I know MDC has weed boats, as they sold a couple off at the auction last year in Salem. Has there been any attempt to just cut the stuff back once a month or so instead of spraying expensive chemicals to pollute the things away?

On July 22nd, 2011 at 11:38pm Anonymous said:

I have a question about the upcomming waterfowl season. I know it might be a little early to tell. Do you know about how many positions could be available from the new property you guys aquired this year? And what pools will be in use this year?

On July 22nd, 2011 at 5:40pm Harry Copeland said:

The Duck Creek CA vegetation post brought back memories of fishing and bow hunting Pool 1 many years ago. My first visit to Pool 1 was shortly after the initial flooding. I was a child riding in a jon boat down through the boat lanes cut in the totally wooded pool. The water was so clear that a carpet of leaves could be seen on the bottom beneath the boat. As the years past, I fished Pool 1 many times. The trees began to rot and fall and the vegetation took over. I remember fishing in small areas clear of vegetation, where huge nesting bluegills made their spawing beds. I moved from the area 35 years ago and have not fished there since, but I can imagine the increase in vegetation that has occured.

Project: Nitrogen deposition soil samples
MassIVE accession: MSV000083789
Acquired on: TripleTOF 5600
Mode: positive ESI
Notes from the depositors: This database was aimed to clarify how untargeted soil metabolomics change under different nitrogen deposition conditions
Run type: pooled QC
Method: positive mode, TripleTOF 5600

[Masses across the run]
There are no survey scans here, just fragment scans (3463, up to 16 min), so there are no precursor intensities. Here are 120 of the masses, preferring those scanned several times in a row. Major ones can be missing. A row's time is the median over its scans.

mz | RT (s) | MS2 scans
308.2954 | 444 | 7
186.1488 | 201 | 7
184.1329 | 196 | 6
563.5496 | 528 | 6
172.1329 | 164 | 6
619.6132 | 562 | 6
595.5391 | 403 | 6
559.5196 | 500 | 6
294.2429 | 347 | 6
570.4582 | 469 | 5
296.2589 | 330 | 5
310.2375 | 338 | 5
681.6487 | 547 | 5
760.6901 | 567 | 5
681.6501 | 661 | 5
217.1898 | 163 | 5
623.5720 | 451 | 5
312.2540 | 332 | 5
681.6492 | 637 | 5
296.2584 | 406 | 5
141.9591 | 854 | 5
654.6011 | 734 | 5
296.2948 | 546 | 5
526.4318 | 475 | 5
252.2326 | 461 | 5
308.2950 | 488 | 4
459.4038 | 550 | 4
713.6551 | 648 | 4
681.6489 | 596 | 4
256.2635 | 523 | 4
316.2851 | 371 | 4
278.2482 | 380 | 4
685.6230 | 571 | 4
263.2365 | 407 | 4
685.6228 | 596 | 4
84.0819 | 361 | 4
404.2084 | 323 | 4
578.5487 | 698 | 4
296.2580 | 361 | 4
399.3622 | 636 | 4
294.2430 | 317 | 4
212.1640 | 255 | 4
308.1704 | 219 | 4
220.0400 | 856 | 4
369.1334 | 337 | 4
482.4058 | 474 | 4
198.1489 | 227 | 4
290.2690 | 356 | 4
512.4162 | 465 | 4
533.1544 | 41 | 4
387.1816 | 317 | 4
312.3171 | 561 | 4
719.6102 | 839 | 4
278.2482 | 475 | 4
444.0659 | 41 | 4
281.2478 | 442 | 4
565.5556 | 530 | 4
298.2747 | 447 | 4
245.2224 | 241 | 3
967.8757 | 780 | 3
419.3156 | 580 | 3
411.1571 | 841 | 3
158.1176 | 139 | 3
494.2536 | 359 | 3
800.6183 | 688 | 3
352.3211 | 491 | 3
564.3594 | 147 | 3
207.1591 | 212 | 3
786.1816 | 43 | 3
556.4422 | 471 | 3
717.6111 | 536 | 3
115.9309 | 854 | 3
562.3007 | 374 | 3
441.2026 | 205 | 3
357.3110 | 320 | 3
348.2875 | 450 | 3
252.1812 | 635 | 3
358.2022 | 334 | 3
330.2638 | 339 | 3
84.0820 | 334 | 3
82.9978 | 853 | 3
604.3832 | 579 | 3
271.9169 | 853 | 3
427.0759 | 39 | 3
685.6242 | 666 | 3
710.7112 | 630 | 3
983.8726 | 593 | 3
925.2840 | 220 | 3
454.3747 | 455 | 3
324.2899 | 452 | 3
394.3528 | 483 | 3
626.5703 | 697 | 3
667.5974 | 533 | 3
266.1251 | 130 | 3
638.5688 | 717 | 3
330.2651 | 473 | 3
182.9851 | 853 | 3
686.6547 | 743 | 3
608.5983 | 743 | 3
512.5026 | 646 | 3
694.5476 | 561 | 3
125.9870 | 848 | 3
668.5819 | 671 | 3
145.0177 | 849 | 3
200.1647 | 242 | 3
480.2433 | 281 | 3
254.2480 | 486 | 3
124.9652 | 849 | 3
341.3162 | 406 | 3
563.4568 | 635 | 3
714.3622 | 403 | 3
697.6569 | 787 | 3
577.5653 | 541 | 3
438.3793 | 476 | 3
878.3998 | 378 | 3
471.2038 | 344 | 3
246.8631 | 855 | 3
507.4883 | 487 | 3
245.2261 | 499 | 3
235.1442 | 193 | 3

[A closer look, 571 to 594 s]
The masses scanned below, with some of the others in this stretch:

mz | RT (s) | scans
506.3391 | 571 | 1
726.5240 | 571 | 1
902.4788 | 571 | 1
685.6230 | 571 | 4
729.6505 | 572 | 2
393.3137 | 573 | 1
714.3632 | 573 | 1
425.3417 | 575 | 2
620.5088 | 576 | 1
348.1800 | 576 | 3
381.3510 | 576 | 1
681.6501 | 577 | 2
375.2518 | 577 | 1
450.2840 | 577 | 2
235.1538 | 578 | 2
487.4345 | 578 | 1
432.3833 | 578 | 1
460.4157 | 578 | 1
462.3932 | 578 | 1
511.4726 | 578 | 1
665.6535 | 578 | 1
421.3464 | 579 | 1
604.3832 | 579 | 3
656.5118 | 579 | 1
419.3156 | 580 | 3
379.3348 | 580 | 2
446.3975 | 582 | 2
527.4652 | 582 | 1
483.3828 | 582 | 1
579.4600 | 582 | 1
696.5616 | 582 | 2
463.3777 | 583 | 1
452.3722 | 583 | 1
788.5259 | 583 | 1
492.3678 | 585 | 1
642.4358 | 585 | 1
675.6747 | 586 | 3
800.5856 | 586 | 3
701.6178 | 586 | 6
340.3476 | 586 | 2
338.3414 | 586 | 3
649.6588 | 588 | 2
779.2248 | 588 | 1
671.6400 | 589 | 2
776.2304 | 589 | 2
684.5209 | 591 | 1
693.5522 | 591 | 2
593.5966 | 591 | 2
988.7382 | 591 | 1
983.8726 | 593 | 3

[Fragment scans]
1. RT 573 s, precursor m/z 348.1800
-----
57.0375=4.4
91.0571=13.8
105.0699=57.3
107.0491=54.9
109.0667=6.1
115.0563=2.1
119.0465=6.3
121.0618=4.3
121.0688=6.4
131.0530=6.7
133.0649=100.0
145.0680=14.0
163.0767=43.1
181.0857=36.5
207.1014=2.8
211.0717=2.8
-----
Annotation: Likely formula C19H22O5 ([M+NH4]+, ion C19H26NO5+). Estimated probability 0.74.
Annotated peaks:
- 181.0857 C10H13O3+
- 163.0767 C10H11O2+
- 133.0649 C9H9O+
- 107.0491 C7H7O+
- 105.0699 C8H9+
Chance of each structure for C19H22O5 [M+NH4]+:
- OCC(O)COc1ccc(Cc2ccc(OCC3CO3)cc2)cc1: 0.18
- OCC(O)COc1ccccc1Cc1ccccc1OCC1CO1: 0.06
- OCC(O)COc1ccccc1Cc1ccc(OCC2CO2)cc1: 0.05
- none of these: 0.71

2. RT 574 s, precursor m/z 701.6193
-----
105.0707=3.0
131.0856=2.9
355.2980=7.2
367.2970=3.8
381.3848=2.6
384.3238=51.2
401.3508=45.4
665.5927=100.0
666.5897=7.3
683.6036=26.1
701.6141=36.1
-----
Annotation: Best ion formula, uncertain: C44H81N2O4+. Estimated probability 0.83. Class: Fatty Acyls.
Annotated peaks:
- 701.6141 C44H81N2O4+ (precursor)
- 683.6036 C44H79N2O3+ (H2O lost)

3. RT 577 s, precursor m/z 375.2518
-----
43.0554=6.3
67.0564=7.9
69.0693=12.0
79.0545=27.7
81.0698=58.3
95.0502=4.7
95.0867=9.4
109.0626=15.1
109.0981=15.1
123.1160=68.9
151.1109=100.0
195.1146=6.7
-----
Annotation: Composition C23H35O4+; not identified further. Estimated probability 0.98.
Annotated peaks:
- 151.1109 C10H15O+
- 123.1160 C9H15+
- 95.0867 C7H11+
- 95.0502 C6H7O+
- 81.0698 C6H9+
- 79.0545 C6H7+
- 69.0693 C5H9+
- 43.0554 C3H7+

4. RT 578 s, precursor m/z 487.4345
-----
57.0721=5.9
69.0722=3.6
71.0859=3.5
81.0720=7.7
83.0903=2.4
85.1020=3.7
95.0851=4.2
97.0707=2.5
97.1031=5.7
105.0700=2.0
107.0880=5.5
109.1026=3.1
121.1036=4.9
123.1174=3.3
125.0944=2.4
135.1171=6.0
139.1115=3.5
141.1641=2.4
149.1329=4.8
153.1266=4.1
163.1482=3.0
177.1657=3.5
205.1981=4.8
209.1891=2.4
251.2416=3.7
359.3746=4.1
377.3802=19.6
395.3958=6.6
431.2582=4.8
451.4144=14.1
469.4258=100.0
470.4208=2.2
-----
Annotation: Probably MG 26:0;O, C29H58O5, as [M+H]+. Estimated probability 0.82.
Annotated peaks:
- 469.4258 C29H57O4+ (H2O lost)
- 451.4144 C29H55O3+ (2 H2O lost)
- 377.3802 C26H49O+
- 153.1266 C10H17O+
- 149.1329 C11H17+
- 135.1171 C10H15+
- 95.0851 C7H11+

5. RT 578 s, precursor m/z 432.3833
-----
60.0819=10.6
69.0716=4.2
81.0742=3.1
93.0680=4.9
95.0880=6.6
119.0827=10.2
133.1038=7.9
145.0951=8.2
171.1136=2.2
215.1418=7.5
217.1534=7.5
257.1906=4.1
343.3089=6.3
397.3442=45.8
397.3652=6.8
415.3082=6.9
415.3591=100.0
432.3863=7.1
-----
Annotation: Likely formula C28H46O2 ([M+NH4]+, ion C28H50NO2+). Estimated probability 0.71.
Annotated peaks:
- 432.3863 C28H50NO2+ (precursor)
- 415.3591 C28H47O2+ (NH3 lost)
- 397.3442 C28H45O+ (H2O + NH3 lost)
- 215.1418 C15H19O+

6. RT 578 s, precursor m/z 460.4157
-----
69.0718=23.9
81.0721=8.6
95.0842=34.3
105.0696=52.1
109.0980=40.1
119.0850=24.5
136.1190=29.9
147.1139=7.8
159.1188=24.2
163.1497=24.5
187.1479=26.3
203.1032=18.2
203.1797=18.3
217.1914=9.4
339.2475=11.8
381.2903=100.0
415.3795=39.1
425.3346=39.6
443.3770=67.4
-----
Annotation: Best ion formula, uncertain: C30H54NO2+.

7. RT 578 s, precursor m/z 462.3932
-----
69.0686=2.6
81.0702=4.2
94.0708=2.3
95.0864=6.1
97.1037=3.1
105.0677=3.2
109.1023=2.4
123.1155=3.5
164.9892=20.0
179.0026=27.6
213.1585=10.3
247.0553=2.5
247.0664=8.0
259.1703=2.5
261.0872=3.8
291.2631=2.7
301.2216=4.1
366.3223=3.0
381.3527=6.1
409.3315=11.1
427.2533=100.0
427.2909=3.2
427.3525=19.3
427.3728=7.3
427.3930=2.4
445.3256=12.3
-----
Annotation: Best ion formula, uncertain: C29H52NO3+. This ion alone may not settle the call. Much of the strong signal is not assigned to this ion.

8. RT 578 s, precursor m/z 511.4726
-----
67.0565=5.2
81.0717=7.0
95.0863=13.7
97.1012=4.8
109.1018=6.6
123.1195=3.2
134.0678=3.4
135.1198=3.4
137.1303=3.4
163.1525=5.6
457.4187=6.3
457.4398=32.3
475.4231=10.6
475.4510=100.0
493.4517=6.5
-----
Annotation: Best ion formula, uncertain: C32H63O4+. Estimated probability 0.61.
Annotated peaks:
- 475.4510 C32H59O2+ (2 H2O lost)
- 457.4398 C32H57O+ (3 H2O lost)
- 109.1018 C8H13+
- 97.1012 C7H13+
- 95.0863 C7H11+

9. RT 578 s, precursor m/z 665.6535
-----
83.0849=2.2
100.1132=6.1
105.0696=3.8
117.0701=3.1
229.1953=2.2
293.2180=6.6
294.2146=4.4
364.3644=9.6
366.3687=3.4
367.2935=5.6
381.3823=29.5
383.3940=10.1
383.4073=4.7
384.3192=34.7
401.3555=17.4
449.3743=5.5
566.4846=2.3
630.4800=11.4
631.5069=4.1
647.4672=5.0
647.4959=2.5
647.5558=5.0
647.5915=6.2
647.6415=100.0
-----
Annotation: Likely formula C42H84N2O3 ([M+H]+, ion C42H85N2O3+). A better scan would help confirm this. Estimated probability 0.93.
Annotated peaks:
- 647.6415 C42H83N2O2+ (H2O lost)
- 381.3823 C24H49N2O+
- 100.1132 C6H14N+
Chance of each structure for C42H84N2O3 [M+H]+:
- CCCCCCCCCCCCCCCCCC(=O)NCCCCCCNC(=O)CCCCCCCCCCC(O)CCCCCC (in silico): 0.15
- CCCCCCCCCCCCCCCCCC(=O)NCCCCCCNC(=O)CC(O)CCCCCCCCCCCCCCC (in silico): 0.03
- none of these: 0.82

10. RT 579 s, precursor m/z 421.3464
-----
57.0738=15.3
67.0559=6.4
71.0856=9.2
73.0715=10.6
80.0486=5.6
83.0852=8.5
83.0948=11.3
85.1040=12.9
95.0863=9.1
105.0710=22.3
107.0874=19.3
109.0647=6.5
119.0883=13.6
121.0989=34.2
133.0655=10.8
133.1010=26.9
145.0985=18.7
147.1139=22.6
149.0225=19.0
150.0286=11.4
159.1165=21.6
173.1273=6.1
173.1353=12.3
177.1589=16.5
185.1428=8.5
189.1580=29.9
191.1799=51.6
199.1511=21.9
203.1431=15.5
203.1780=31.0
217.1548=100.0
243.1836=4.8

On July 22nd, 2011 at 4:26pm frank said:

Well, I can’t guarantee that your outboard won’t get bogged down.  No doubt about it, there is a lot of veg out there.  However, I hope this gives you an idea of how we’re trying to approach it.  Thanks for the response.  Have a good weekend.

On July 22nd, 2011 at 4:18pm Ken said:

Good article guys! I remember Pool 1 with so much "moss" that it was hard to run my small outboard on the old 14' john boat, so hearing about the "weed" control efforts are heartening indeed. I probably won't know the CA the next time I'm down home, but I'm going to make the drive through the area just to see where you've gone in the past few years!!!Thanks again for updates from Duck Creek, one of my favorite "fishin' holes"!!!Regards, kkr